Apr 6 • 6M

Weight of the World

A moment on the wild waterways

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Here I share recordings of my weekly writings for those who like to give their eyes a rest from the screen. They might be personal reflections, short stories, poetry, published articles. I look forward to connection and conversation.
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The wind howled, the tall poplars in constant motion; no time to slow and breathe. My hands, one wrapped around the brass tiller, the other pushing the throttle—forward, back, neutral, over and over—were red and icy-cold. The wind, laced with frozen particles, flew across my face. Hard pellets of wetness landed on my eyelashes and cheeks, spreading into smudges in an instant. 

“Shall I reverse?” I shouted down to the bow of the boat where Scott was trying to push off from another moored boat with the pole. 

“Reverse. Gently! Forward! Wait.” He balanced on the gunwale, showing me hand gestures, waiting to see the effect of the manoeuvres.  

We worked together, mostly through eye contact as the wind was so loud we could barely hear one another. 

It had come out of nowhere, this hair-raising moment. I had been merrily making a cup of tea in the galley, Scott cruising along, moving our boat to its next mooring, when suddenly I felt a great smack. Twisting my head swiftly to look out of the front window, I saw boats at all angles. The wind had taken us in a split second. 

“Babe! Come out!” I heard in the distance. 

I legged it down the length of our 65ft narrowboat and outside onto the back deck, hastily grabbing my coat on the way, hopping on each leg as I pulled one trainer on after another. Emerging up through the hatch I took over the controls as Scott shimmied his way down the gunwale. 

Other boaters appeared from hatches and cratches, calling out to help us. We managed to throw a rope to the guy on the boat moored behind where we were attempting to pull in. He stood on the towpath, hair under a cap, braces and sturdy boots, unwavering, holding steady and gently pulling. Waiting…as you do when trying to edge a hulk of steel over. And inch by inch, occasionally stopping still as we waited for a break in the breeze, together we brought the boat over until it was level with his. I watched as Scott jumped from our boat onto his roof and over, onto the towpath, gently carrying the rope over their chimney and towards the bow; forward of where we were coming in. 

Another lady appeared from her boat and took our front rope,

“She might go again” she called, “I’ll hold on!” 

And slowly, between their pulling and my manoeuvring on the back, the boat slipped seamlessly into the space. I breathed a sigh of relief and 30 minutes later when we finally sat in our living room having a cup of tea, the skies blue and the sun pouring in, we wondered if that moment had ever even happened.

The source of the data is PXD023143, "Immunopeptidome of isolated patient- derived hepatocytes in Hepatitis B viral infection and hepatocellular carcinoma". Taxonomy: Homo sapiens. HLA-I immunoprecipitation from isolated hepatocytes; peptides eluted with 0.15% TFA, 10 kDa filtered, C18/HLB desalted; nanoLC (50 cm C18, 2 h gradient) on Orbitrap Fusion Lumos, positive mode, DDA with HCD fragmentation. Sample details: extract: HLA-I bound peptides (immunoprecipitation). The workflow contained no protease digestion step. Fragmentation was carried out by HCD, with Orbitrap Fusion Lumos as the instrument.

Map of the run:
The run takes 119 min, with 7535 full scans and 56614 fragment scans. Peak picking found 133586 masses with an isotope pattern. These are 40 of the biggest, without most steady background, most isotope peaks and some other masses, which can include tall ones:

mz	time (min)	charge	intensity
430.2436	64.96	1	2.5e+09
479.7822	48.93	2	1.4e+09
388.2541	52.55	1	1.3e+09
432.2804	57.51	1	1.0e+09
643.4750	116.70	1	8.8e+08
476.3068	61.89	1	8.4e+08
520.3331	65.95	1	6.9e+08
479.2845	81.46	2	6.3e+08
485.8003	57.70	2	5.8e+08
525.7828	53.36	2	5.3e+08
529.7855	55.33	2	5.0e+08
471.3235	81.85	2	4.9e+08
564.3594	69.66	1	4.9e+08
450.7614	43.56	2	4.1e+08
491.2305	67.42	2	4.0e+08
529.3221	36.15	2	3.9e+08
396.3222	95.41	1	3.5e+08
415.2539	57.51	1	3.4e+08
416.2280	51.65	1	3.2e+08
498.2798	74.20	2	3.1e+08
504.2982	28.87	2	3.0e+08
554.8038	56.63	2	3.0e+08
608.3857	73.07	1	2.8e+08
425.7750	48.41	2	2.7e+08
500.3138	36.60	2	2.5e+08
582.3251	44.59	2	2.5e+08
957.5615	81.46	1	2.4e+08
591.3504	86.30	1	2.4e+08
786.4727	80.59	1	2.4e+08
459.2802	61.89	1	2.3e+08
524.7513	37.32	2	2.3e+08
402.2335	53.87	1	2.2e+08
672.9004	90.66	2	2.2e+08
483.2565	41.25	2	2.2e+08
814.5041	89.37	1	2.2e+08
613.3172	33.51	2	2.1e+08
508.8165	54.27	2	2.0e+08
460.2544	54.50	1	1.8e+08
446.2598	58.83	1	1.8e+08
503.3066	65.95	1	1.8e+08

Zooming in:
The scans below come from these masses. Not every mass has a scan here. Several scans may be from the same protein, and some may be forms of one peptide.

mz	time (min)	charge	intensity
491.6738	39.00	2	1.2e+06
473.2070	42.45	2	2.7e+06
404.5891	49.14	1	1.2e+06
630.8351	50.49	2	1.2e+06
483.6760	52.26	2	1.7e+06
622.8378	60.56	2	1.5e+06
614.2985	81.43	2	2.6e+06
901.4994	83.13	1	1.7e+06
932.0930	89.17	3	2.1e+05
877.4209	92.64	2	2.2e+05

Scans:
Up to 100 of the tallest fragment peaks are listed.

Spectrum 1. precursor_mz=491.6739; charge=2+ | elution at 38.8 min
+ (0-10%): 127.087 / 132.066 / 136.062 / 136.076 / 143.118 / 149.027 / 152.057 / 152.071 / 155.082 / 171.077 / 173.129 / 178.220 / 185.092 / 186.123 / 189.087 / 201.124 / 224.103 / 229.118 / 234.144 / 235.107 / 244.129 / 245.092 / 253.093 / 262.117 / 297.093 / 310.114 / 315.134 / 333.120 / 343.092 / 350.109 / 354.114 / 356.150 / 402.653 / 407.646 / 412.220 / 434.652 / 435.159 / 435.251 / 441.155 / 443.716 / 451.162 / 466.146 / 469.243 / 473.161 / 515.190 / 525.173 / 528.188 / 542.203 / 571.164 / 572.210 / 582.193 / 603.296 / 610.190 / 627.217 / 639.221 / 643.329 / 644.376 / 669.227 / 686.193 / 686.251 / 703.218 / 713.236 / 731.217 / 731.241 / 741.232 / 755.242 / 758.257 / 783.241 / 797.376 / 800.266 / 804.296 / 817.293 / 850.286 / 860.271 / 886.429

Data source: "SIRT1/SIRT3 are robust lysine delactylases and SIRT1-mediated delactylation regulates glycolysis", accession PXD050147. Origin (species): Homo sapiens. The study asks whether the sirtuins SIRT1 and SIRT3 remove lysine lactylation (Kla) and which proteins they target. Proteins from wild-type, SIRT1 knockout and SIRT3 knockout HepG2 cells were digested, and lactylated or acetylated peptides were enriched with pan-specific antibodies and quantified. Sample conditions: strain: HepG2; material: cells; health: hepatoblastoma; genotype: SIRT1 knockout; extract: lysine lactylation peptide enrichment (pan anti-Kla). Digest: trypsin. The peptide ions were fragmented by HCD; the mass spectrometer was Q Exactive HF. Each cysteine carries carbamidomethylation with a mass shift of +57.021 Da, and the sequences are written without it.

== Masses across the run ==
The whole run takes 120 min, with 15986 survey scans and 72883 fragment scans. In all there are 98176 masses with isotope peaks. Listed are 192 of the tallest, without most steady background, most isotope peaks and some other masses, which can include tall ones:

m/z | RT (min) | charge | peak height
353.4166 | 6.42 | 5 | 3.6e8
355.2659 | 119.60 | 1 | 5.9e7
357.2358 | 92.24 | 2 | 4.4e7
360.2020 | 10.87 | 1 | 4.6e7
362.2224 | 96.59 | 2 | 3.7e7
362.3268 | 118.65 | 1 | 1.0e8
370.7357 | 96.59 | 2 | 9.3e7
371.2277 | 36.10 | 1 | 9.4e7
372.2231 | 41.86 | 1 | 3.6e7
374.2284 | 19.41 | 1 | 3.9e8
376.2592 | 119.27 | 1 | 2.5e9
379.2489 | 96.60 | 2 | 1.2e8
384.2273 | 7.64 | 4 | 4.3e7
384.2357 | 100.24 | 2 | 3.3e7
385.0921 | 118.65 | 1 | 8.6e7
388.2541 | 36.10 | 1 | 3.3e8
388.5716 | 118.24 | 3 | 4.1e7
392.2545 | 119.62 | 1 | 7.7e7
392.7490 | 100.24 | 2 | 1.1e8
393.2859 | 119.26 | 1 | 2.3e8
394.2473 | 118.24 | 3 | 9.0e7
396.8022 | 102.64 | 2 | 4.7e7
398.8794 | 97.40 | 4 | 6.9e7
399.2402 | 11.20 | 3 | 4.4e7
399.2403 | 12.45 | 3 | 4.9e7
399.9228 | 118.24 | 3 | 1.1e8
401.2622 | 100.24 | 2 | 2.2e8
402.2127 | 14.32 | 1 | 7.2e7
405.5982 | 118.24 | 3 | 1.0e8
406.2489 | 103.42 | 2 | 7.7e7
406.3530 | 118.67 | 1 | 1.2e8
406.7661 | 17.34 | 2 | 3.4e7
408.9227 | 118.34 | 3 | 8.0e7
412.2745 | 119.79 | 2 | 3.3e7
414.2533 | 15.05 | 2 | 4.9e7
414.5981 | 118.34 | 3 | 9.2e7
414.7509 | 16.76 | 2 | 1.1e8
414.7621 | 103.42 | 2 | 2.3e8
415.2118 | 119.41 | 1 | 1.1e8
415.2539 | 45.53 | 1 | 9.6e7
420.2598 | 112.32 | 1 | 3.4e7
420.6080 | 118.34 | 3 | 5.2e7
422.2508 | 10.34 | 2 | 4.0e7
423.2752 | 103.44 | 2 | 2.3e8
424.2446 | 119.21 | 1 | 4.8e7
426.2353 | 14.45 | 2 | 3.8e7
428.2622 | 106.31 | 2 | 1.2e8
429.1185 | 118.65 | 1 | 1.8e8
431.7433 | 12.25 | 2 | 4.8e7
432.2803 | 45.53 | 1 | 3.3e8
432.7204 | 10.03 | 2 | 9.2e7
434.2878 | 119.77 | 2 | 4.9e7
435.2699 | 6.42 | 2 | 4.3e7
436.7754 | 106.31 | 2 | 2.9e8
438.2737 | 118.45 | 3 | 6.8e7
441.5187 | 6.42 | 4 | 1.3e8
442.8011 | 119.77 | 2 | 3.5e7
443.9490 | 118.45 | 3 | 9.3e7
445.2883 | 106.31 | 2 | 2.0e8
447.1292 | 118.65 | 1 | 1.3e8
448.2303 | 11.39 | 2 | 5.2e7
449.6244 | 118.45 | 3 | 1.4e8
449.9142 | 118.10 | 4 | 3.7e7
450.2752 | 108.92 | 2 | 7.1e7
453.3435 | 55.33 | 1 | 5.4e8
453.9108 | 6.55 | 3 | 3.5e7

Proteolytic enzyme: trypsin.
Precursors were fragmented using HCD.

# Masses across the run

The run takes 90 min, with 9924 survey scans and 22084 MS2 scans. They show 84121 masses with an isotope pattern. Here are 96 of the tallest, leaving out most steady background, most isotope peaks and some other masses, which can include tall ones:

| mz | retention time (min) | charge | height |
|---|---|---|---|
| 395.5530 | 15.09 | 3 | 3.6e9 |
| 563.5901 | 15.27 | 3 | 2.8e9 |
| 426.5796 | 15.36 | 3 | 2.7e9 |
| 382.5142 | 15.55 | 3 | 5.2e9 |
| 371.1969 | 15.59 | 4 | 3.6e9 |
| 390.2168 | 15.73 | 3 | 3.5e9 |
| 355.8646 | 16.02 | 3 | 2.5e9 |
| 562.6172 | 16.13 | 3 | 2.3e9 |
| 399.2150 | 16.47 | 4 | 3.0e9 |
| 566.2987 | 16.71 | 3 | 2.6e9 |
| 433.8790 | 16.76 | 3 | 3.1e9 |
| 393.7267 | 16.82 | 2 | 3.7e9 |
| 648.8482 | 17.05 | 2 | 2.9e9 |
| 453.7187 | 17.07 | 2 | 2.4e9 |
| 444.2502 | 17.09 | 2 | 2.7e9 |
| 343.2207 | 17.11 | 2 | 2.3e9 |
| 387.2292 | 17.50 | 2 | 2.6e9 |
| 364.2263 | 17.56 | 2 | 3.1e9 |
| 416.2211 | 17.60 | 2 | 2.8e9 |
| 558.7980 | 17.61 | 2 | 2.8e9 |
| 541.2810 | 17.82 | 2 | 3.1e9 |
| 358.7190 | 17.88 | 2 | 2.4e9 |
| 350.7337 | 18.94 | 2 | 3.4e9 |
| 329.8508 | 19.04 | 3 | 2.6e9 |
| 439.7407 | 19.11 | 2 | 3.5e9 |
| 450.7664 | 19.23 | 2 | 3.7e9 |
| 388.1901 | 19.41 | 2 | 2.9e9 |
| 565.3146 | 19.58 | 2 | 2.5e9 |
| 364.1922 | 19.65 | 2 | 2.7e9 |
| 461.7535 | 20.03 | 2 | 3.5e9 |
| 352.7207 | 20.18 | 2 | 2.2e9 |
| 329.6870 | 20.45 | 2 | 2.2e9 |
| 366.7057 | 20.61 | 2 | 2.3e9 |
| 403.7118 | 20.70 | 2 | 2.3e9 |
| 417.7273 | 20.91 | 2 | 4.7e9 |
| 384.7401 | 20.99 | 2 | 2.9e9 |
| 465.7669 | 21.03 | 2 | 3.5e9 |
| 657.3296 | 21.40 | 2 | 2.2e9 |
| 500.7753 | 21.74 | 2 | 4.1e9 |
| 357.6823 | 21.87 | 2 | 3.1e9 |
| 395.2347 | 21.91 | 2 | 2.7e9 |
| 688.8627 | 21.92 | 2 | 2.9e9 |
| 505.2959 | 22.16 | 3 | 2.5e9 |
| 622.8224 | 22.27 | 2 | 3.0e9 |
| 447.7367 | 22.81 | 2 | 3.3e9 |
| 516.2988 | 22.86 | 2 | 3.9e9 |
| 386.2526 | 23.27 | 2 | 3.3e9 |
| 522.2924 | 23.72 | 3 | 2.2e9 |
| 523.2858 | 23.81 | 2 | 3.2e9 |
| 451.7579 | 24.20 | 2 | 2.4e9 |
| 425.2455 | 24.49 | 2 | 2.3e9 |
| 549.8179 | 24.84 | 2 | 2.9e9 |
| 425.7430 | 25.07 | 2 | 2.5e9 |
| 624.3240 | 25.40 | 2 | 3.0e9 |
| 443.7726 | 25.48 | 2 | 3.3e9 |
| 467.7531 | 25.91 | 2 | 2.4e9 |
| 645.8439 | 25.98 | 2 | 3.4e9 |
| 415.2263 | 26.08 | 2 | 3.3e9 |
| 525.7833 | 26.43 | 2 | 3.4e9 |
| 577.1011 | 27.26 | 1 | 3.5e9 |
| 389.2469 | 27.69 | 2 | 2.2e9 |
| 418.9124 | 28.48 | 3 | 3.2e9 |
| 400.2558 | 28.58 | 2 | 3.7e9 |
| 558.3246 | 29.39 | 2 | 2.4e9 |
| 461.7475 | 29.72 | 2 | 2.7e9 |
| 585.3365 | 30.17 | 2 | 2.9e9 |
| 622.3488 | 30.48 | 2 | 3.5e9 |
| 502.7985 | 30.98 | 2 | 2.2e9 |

But it had, and something else had happened also. 

In that nanosecond of life I had stood, watching the tall, lanky poplar trees wildly dancing in the wind, feeling my hands working the heavy controls, the soft sleet landing on my face, listening to the cheerful banter of the boating community—and I had acknowledged that life was happening right there. 

I type this up with tears in my eyes. It seems that grief flows in and flows out; never truly leaving. Because some days I recognise life as that moment and I embrace it, and other days I long for time to stand still. A child in my current writing class is weaving a story about a time remote and I think of it now. If only we could stop, rewind, fast forward. Some of the ideas from my kids are profound beyond their years; yet they do not know the power of their thoughts in a broader sense. For me, this idea has stuck. 

As stories of young people in the prime of their life dying to disease weave their way into my thoughts, or I become aware of the waves of sickening sadness happening across great swathes of the world, I feel at a loss. I long for that time remote. But life still goes on outside of my window. People still walk. They talk. They laugh. 

The strangest moments for me last year were that after losing my mum and niece, the world carried on. The birds still sang with joy, the flowers still grew and bloomed. People still went to work, cooked dinner, watched TV. 

How can that be? 

But it is. 

And right now I’m wondering how much of the world our human bodies are built to take? How can we—as an individual—be of any benefit if we are so ladened with grief that we can barely put one foot in front of the other. Our own grief; the grief of the world that emanates from our screens and speakers. How can we not let it drag us down? For me, it is about being reminded to live in this moment. This moment in our own life. Live it with love, kindness, openness, support. Maybe this is how we build our strength to deal with the pain that has been, and undoubtedly will be, inflicted on our own corner as and when it comes. 

I wish I knew how to end this piece of writing, to tie it up in a neat bow. Circle back and conclude succinctly. But life is rarely succinct and right now the overwhelm of personal grief and world grief—in some moments—feels too heavy to carry for so many of us and so I take that moment; that moment on the back of my boat, when the earth was wild and there was nothing I could do, and people helped each other and laughed and lived. I’ll take that, and try to remember to not overload myself, so that I may be of some use to others, in some way. 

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